Mara: Having the right people around you on the publishing journey can go a looooong way. Also, I love the idea of expanding the DVPit community to the pre-contest stage, because the time you spend preparing your manuscript and honing your craft is arguably the most important of all. Your work has gotta hold up once you get all those wonderful agent requests! Can you give advice for people who want to partake in future DVPits or other pitch contests?
Beth: Definitely look at the resources page on the website! There are links to blog posts full of advice, YouTube videos, and a list of extra events you can check out to help get you ready. We’ve done a #DVChat (Q&A with past #DVpit participants who found agents and/or publishers) plus #askDVpit (Q&A with a panel of publishing professionals) and #PreDV (pitch practice!). Although these have already happened, you can still search the hashtags on Twitter to get caught up! We have also run critique giveaways and have a list of people who are willing to critique your pitches privately, which will be available again before the next #DVpit.
Kat: Yes, as a past participant, I agree! I think going back through the all the hashtags are so useful. Even going through #PreDV and seeing other pitches as well as advice given by the volunteers would be an invaluable resource and tool!
Beth: Absolutely! There’s still so much you can take away from those tweets even if you’re coming in late. The advice still stands! As for my personal advice to you ahead of this #DVpit that is upon us now: seek out the community. I can’t stress this enough. There are never any guarantees with publishing, whether you try out a pitch event or contest, or stick to querying, or submit directly to smaller publishers. #DVpit is a great opportunity but not just because you can find an agent; it’s because you can also use it to build a community of support. So even if you’re not ready to pitch, just check out the feed. Cheer on others. Take notes and consider participating next time. Keep track of the agents who participate and put them on your list to query later. Reach out to an author and tell them you like the sound of their book. Support the books and authors that come out of it. Get involved. There are endless connections waiting to happen that aren’t contingent on you pitching (though of course I hope you’ll pitch too).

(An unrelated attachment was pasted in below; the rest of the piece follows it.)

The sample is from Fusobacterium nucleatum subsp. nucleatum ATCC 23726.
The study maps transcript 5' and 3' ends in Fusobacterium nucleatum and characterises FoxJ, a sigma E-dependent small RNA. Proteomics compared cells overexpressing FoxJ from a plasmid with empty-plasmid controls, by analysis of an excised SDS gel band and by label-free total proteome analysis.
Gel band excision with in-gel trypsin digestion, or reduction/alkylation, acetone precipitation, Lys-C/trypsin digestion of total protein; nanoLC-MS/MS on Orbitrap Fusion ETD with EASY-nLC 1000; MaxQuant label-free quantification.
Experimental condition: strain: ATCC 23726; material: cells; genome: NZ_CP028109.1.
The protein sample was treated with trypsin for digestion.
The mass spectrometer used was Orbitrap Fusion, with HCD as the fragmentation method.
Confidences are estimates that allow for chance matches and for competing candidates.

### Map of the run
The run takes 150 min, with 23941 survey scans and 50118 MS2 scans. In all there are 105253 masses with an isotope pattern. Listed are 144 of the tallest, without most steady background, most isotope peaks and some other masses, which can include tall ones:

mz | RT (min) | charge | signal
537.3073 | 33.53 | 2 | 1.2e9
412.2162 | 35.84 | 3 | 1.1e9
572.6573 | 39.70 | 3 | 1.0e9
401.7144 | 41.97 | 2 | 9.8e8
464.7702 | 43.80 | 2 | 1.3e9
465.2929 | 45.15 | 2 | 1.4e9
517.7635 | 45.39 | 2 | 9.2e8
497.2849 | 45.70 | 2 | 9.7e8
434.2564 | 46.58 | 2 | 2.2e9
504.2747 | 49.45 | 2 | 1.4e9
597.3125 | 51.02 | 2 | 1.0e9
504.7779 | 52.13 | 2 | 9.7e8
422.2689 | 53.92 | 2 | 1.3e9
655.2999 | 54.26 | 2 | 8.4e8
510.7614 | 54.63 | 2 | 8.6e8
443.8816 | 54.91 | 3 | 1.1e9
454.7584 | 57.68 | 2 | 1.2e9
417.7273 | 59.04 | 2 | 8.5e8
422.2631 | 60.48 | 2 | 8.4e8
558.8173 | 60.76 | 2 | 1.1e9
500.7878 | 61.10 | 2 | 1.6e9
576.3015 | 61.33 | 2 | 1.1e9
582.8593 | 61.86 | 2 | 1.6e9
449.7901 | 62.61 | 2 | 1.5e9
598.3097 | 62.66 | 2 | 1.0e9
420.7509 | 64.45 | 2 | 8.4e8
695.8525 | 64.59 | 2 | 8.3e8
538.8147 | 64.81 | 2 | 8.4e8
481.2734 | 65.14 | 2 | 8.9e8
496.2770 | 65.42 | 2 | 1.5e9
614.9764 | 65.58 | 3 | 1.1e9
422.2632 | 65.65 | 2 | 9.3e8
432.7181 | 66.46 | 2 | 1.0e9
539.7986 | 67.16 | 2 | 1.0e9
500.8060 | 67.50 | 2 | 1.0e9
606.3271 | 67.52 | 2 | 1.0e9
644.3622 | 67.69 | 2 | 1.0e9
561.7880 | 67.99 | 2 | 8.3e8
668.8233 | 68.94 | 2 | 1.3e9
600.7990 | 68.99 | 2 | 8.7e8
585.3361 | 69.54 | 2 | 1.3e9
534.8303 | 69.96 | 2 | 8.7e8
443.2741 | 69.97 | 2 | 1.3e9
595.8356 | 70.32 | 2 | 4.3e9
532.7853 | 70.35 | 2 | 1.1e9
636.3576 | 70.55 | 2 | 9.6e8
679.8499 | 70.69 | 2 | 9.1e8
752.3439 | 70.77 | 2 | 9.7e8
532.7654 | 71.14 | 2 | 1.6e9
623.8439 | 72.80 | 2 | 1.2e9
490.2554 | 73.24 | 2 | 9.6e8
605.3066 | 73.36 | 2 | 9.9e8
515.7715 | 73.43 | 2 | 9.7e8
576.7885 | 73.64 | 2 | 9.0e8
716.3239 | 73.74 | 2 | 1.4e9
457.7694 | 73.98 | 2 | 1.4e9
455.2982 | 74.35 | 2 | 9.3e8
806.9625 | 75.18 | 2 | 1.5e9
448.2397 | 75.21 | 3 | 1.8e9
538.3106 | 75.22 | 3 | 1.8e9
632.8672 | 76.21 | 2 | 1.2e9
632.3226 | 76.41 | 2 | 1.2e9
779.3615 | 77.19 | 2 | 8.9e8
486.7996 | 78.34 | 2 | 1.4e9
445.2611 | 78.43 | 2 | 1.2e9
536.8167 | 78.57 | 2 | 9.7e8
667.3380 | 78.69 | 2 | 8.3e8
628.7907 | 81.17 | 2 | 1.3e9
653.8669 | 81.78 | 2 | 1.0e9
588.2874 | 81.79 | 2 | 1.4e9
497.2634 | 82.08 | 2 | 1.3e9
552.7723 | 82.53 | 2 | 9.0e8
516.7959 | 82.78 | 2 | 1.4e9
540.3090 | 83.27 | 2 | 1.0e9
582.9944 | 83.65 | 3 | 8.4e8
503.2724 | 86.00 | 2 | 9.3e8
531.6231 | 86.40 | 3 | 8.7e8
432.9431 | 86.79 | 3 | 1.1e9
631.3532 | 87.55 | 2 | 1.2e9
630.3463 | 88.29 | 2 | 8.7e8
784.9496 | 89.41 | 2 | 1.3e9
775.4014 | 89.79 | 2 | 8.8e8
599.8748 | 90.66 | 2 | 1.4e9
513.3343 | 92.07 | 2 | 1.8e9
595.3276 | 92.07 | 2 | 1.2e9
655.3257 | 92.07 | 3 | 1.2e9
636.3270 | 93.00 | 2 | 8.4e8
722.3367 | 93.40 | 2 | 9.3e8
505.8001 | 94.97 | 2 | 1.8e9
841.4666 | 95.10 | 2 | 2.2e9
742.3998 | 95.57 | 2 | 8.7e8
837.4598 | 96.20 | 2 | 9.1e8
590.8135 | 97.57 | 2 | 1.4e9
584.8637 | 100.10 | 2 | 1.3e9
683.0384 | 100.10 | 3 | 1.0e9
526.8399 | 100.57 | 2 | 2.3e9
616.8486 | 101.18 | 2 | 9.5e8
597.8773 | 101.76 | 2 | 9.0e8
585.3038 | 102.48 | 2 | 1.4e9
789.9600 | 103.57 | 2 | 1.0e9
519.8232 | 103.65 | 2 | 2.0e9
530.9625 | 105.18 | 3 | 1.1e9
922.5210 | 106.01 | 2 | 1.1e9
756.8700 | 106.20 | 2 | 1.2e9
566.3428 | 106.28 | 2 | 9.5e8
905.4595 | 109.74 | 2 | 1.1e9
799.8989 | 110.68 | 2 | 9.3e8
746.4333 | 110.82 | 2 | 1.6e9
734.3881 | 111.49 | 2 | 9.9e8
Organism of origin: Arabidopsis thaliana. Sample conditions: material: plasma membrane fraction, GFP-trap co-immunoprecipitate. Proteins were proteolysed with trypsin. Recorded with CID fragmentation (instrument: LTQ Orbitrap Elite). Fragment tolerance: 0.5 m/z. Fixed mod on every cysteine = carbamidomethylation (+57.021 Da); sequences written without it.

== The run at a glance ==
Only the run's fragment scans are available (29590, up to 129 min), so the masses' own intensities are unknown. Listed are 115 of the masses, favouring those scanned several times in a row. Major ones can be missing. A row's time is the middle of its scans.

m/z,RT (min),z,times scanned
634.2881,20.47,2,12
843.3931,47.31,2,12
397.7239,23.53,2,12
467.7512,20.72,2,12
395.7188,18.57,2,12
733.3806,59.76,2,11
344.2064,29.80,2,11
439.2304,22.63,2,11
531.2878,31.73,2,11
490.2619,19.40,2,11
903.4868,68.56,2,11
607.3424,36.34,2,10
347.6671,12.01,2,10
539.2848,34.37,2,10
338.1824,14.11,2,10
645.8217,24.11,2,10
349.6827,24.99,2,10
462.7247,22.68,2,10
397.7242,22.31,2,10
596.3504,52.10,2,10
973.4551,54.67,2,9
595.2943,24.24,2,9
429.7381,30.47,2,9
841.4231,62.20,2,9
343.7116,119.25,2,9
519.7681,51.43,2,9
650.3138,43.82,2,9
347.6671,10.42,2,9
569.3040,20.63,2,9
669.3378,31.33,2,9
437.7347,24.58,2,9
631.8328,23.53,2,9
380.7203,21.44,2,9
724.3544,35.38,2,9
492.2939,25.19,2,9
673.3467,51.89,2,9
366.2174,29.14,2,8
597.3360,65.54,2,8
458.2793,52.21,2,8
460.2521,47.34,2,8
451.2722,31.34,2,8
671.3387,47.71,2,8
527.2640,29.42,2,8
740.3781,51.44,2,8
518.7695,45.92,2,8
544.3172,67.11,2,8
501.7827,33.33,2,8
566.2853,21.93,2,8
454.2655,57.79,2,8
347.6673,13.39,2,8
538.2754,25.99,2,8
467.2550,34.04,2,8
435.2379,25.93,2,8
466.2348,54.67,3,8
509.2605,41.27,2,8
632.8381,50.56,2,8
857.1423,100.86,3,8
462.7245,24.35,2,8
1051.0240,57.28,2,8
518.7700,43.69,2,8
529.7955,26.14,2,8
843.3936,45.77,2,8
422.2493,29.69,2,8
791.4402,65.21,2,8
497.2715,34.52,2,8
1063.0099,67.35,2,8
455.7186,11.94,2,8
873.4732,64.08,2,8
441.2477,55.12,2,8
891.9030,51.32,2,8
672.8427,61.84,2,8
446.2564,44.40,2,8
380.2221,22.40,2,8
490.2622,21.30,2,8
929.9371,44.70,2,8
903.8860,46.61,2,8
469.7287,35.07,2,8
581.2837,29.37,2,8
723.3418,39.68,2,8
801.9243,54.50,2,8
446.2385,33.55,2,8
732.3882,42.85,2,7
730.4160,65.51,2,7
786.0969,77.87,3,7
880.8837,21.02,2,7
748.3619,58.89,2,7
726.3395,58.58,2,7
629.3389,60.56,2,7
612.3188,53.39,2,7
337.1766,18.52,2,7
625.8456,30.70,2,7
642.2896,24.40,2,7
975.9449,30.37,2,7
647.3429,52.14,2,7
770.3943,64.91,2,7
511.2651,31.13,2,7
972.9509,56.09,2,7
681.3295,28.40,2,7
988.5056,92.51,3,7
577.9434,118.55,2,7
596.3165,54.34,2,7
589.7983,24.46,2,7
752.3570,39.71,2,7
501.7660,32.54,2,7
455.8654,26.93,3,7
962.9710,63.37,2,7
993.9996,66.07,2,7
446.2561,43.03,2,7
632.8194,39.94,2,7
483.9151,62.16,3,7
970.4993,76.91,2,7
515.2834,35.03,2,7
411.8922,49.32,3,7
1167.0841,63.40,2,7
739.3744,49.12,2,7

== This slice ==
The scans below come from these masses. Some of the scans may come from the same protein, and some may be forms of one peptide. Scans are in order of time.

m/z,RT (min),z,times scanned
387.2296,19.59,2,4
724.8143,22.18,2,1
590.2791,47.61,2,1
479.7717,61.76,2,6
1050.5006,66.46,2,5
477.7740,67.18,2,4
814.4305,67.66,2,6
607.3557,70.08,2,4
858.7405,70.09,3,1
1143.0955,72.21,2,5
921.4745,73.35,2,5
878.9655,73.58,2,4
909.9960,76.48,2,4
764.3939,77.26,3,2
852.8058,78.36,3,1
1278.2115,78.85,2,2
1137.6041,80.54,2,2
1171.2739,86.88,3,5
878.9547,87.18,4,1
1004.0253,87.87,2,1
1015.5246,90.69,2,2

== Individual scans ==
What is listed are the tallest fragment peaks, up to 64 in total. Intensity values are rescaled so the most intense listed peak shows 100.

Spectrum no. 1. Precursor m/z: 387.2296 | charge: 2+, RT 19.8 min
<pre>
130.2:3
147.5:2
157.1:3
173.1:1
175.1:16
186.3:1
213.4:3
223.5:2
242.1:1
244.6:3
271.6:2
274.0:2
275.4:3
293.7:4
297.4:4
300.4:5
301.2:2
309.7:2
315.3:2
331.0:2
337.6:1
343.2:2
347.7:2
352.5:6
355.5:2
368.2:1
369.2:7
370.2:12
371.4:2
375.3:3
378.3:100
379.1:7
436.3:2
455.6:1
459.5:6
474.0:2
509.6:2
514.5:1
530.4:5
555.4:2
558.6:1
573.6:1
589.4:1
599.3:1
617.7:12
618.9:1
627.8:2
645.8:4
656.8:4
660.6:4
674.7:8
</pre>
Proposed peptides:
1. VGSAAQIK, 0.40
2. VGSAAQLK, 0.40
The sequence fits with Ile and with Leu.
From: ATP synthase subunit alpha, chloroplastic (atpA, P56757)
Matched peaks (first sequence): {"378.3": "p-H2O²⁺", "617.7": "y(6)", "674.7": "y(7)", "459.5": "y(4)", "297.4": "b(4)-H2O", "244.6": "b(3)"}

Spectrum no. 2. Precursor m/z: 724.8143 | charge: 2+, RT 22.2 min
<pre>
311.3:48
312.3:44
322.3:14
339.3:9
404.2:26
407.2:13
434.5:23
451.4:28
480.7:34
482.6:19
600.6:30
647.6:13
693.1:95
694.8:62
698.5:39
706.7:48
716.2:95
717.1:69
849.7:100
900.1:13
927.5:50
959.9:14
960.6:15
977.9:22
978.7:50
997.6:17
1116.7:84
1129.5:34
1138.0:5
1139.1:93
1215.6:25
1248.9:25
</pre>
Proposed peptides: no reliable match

Just want to say thanks so much again to Writer’s Block Party for having me on their blog to talk about #DVpit! If you have questions about #DVpit or are looking for more information, please visit www.dvpit.com.
Beth Phelan represents authors of middle grade, young adult, and select adult fiction (including contemporary romance, suspense/thrillers, and upmarket fiction), as well as the occasional cookbook or pop culture/humor project.
Beth Phelan is a literary agent for the Bent Agency, living and working in Brooklyn. After graduating from New York University, she found her way to the Waxman Leavell Literary Agency (formerly the Scott Waxman Literary Agency) and then spent some time at Howard Morhaim Literary before landing at TBA in 2013. She is the creator of #DVpit, a Twitter pitch event for marginalized and underrepresented voices, which launched in April 2016.
Most of her time is spent reading, editing, cuddling with her two dogs, and trying new recipes that end in either disaster or total bliss (it’s pretty 50/50). These experiments can be seen on #EATTHEBOOK on Instagram, where she pairs new releases alongside food that looks like the book’s cover.